Sheena Duncan was born in Johannesburg on 7th of December in 1932 and was the eldest of the five children in her family. She was educated at the Roedean School in Johannesburg, and in 1953 she went abroad to study domestic science at the Edinburgh College of Domestic Science. After she qualified as a domestic science teacher, she moved to Zimbabwe (then Rhodesia) and she lived there for eight years. On her return to South Africa, she worked as a Home Economics Officer in the Social Welfare Department of the Johannesburg City Council. Her mother, Jean Sinclair, was one of the founders of Black Sash movement, in 1955, and its National President for fourteen years. Sheena joined the movement in 1963 to fight the political causes of suffering, especially those brought about by the pass laws. Always working in a voluntary capacity, she held various offices in the Black Sash movement, including regional chairman, editor of Sash magazine, and National President.

The Black Sash was known for the demonstrations and night vigils they held outside Parliament in protest of government legislation. She wrote many articles and published booklets and pamphlets that were meant to help enlighten people about what was going on in South Africa with regards to Pass Laws and forced removals. In the 1970s, Sheena joined the Anglican Church’s Challenge Group that was aimed at ending racism within the church. She was a member of the Church's Provincial Synod and represented the Anglican Church on the South African Council of Churches (SACC) Justice and Reconciliation Division. She was titled with the position of Honorary Life President of the SACC, and chair and patron of Gun Free South Africa. She also lectured frequently in South Africa and in other countries and attended many international conferences.

In 1975 ,When Duncan succeded her mother as Black Sash president, membership was just over a thousand, but the 1976 Soweto uprising brought many young women into the organization, expanding its legal advice offices and later its advocacy efforts on behalf of the victims of forced removals. She became a powerful public speaker and prolific writer,both in the media and in Black Sash and church publications. A committed Christian,she sought to give practical effect to her religious beliefs as well as to confront the reality that injustice in SA was fundamentally political.She publizised  the death of detainees,campaigned against the death penalty,and beratad big business for its complicity in the system.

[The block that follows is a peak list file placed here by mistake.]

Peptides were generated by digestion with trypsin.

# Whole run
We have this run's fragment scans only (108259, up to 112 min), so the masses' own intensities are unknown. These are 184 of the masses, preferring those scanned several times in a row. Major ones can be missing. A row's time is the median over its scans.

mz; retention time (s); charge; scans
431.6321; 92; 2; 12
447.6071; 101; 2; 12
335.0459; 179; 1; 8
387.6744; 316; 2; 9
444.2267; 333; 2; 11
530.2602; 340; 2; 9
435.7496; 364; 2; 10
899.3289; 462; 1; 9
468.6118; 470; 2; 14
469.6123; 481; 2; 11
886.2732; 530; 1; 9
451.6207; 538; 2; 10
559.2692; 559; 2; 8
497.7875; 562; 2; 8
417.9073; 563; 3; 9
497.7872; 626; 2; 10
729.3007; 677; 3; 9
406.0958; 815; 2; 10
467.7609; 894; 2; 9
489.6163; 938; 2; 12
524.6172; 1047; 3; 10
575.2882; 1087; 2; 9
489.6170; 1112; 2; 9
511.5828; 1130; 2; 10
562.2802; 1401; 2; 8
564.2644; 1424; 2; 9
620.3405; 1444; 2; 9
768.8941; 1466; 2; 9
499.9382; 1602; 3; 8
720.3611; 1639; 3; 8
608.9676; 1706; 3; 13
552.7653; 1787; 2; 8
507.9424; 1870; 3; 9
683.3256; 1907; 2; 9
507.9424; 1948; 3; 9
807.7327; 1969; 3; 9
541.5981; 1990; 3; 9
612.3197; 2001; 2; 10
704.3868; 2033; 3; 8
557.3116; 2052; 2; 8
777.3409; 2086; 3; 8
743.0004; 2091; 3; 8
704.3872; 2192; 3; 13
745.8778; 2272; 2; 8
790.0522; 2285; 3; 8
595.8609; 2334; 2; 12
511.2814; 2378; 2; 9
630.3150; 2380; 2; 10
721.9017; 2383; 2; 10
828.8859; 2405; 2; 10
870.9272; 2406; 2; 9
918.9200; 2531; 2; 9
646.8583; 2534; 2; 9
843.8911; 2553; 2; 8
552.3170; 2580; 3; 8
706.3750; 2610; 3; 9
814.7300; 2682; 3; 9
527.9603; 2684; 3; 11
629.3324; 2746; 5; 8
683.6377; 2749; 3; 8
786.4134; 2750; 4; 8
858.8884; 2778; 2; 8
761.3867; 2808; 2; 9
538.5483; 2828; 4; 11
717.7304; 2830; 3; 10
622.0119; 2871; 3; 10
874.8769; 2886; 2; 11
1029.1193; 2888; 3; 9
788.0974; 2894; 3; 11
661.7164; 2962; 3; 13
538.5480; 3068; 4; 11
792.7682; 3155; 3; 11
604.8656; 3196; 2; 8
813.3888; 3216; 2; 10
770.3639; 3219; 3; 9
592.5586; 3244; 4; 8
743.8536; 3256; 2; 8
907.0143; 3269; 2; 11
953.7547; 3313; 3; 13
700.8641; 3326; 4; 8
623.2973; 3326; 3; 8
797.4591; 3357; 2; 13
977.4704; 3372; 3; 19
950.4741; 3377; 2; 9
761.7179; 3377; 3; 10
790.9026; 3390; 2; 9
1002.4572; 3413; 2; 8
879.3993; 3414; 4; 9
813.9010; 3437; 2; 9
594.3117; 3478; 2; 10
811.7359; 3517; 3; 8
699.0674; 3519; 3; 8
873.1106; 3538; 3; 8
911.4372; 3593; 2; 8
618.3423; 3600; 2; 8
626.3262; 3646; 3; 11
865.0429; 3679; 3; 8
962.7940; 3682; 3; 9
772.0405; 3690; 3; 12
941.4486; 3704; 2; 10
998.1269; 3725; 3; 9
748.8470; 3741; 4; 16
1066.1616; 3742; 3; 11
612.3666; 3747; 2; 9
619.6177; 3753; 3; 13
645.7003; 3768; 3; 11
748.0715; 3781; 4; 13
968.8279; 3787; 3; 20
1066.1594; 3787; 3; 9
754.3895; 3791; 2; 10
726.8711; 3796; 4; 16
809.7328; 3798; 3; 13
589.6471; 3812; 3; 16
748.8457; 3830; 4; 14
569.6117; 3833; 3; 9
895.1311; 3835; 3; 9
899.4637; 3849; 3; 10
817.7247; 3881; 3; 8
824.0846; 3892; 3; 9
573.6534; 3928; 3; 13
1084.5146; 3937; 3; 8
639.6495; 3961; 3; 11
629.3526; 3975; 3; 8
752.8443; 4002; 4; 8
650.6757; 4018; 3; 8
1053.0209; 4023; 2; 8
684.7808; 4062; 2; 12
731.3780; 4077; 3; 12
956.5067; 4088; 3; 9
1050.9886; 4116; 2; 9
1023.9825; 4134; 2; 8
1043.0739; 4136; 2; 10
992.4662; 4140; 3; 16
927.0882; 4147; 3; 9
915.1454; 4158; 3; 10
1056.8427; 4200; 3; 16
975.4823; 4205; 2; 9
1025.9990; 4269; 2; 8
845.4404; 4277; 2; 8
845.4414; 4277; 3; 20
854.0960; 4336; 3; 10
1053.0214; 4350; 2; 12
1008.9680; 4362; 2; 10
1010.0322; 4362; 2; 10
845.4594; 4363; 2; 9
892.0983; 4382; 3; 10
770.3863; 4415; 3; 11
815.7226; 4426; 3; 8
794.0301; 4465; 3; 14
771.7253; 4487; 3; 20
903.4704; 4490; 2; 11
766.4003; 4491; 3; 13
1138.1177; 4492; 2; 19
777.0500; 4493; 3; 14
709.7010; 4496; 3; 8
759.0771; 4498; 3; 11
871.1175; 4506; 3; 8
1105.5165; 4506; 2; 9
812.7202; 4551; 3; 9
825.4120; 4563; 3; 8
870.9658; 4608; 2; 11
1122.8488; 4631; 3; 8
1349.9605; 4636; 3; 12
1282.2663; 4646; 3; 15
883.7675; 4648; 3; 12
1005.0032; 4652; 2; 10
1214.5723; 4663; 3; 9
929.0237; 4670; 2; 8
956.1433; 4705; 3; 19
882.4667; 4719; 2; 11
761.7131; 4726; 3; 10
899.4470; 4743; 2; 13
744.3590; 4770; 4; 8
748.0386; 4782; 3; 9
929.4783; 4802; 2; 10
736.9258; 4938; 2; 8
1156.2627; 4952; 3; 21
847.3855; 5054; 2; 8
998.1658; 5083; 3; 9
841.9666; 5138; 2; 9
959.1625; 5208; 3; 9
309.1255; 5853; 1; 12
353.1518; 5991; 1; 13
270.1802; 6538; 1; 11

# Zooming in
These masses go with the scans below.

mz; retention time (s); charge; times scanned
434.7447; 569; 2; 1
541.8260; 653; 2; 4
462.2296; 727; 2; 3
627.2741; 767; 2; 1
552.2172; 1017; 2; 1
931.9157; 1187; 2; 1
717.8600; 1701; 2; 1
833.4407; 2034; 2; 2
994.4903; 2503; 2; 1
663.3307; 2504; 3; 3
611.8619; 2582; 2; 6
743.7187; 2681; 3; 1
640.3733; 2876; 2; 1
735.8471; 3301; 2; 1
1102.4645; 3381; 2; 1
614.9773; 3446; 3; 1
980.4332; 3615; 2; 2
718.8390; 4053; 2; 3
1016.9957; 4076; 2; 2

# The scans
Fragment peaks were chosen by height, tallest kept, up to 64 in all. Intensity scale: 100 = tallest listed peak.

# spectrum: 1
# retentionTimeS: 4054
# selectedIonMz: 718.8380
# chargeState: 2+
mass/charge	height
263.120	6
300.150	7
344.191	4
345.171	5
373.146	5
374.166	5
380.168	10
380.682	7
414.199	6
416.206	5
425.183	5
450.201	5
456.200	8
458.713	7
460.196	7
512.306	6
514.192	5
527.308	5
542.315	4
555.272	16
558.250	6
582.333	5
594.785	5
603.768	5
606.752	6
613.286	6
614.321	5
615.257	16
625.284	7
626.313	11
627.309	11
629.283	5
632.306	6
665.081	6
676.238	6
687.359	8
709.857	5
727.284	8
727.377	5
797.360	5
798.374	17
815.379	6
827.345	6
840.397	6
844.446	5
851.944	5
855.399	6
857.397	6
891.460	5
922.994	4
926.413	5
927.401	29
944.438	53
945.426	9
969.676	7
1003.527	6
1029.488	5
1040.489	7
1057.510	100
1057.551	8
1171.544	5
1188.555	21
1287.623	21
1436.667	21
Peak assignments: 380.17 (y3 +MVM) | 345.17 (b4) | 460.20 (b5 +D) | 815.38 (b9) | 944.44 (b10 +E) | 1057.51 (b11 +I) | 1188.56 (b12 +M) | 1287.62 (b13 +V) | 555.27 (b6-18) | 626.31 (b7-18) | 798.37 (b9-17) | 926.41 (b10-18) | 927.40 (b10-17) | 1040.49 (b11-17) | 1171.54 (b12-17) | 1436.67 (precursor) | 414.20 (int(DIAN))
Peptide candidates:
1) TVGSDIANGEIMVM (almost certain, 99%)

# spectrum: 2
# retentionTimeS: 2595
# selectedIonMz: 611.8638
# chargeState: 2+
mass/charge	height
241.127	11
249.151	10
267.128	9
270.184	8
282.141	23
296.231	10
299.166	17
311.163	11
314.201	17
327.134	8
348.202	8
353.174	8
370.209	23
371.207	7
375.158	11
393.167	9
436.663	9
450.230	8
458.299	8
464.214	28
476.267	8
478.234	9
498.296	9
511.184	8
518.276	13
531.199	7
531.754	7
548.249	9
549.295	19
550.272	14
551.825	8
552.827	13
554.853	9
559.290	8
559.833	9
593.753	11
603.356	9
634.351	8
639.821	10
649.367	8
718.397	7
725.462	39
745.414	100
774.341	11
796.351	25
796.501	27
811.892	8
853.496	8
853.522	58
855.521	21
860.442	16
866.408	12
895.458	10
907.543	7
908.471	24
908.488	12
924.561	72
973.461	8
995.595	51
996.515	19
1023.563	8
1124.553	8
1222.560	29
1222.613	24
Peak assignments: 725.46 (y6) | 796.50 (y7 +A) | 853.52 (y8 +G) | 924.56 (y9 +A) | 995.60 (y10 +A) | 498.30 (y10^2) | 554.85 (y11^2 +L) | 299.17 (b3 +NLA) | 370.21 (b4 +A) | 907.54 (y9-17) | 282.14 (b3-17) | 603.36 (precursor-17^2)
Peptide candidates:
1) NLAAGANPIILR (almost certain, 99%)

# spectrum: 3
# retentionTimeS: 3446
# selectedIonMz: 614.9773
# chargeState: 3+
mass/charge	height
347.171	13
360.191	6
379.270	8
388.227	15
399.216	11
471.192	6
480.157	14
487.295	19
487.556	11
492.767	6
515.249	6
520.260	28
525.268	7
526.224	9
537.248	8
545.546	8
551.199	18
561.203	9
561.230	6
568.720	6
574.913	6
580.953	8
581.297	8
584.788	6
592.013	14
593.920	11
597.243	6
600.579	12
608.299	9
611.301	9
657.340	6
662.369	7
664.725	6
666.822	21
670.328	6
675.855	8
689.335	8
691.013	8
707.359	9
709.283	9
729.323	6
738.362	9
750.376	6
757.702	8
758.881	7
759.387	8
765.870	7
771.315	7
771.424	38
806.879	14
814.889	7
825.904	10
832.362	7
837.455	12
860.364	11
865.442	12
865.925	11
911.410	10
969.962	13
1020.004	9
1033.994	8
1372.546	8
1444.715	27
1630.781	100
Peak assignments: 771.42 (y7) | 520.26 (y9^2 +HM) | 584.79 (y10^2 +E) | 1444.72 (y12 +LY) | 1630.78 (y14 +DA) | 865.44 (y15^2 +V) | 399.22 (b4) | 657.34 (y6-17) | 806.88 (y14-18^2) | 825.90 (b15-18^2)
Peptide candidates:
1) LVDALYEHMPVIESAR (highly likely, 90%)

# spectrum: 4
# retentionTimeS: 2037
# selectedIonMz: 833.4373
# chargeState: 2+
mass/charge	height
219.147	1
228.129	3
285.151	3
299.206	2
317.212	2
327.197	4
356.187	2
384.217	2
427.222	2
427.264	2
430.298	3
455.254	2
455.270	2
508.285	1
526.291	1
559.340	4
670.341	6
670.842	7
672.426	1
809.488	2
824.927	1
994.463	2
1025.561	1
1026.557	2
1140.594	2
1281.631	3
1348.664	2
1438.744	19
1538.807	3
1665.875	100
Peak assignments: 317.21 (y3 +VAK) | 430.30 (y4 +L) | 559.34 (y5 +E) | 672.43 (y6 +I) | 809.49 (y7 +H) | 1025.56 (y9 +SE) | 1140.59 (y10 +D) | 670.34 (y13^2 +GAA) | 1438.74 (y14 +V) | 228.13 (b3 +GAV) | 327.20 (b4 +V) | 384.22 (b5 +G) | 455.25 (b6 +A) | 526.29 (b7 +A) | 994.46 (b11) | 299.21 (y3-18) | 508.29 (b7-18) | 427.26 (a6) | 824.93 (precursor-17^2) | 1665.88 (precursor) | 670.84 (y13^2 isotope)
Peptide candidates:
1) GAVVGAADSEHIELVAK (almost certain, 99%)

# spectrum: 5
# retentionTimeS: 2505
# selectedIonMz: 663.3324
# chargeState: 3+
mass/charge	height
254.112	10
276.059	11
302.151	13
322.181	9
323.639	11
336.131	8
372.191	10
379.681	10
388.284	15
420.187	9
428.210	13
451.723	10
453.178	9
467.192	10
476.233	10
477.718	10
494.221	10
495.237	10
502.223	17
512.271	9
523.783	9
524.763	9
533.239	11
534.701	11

President of Black Sash from 1975-78 and 1982-86,Duncan was also a vice-president of the SACC between 1987 and 1993, and serve on numerous boards and committees to promote human rights,activate church institutions and popularize Gandhian civil disobedience. She worked with the United Democratic Front, testified for the defense in the Delmas trial and,with other church leaders,was arrested for protesting police shootings in Uitenhage in 1985. She never attended a university,she was a recipient of hononary degees from the universities of Cape Town, the Witwatersrand and Natal. Duncan received the Order of the Baobab in 2006, “for her excellent contribution to the struggle for a non-sexist, just and democratic South Africa”. Sheena Duncan passed away peacefully, at her home in Johannesburg in the early hours of the morning on 04 May 2010. Duncan leaves two daughters and two grandchildren. A biography of Duncan by Annemarie Hendrikz was published in 2015.


Black Sash crusader Sheena Duncan dies [Online]. Available at: [accessed 13 May 2010]|

Tributes to our Patron, Sheena Duncan [Online]. Available at: [accessed 13 May 2010]Gail M. Gerhart, Teresa Barnes, Antony Bugg-Levine, Thomas Karis, Nimrod Mkele .From Protest to Challenge 4-Political Profiles (1882-1990) (last accessed 07 November 2018)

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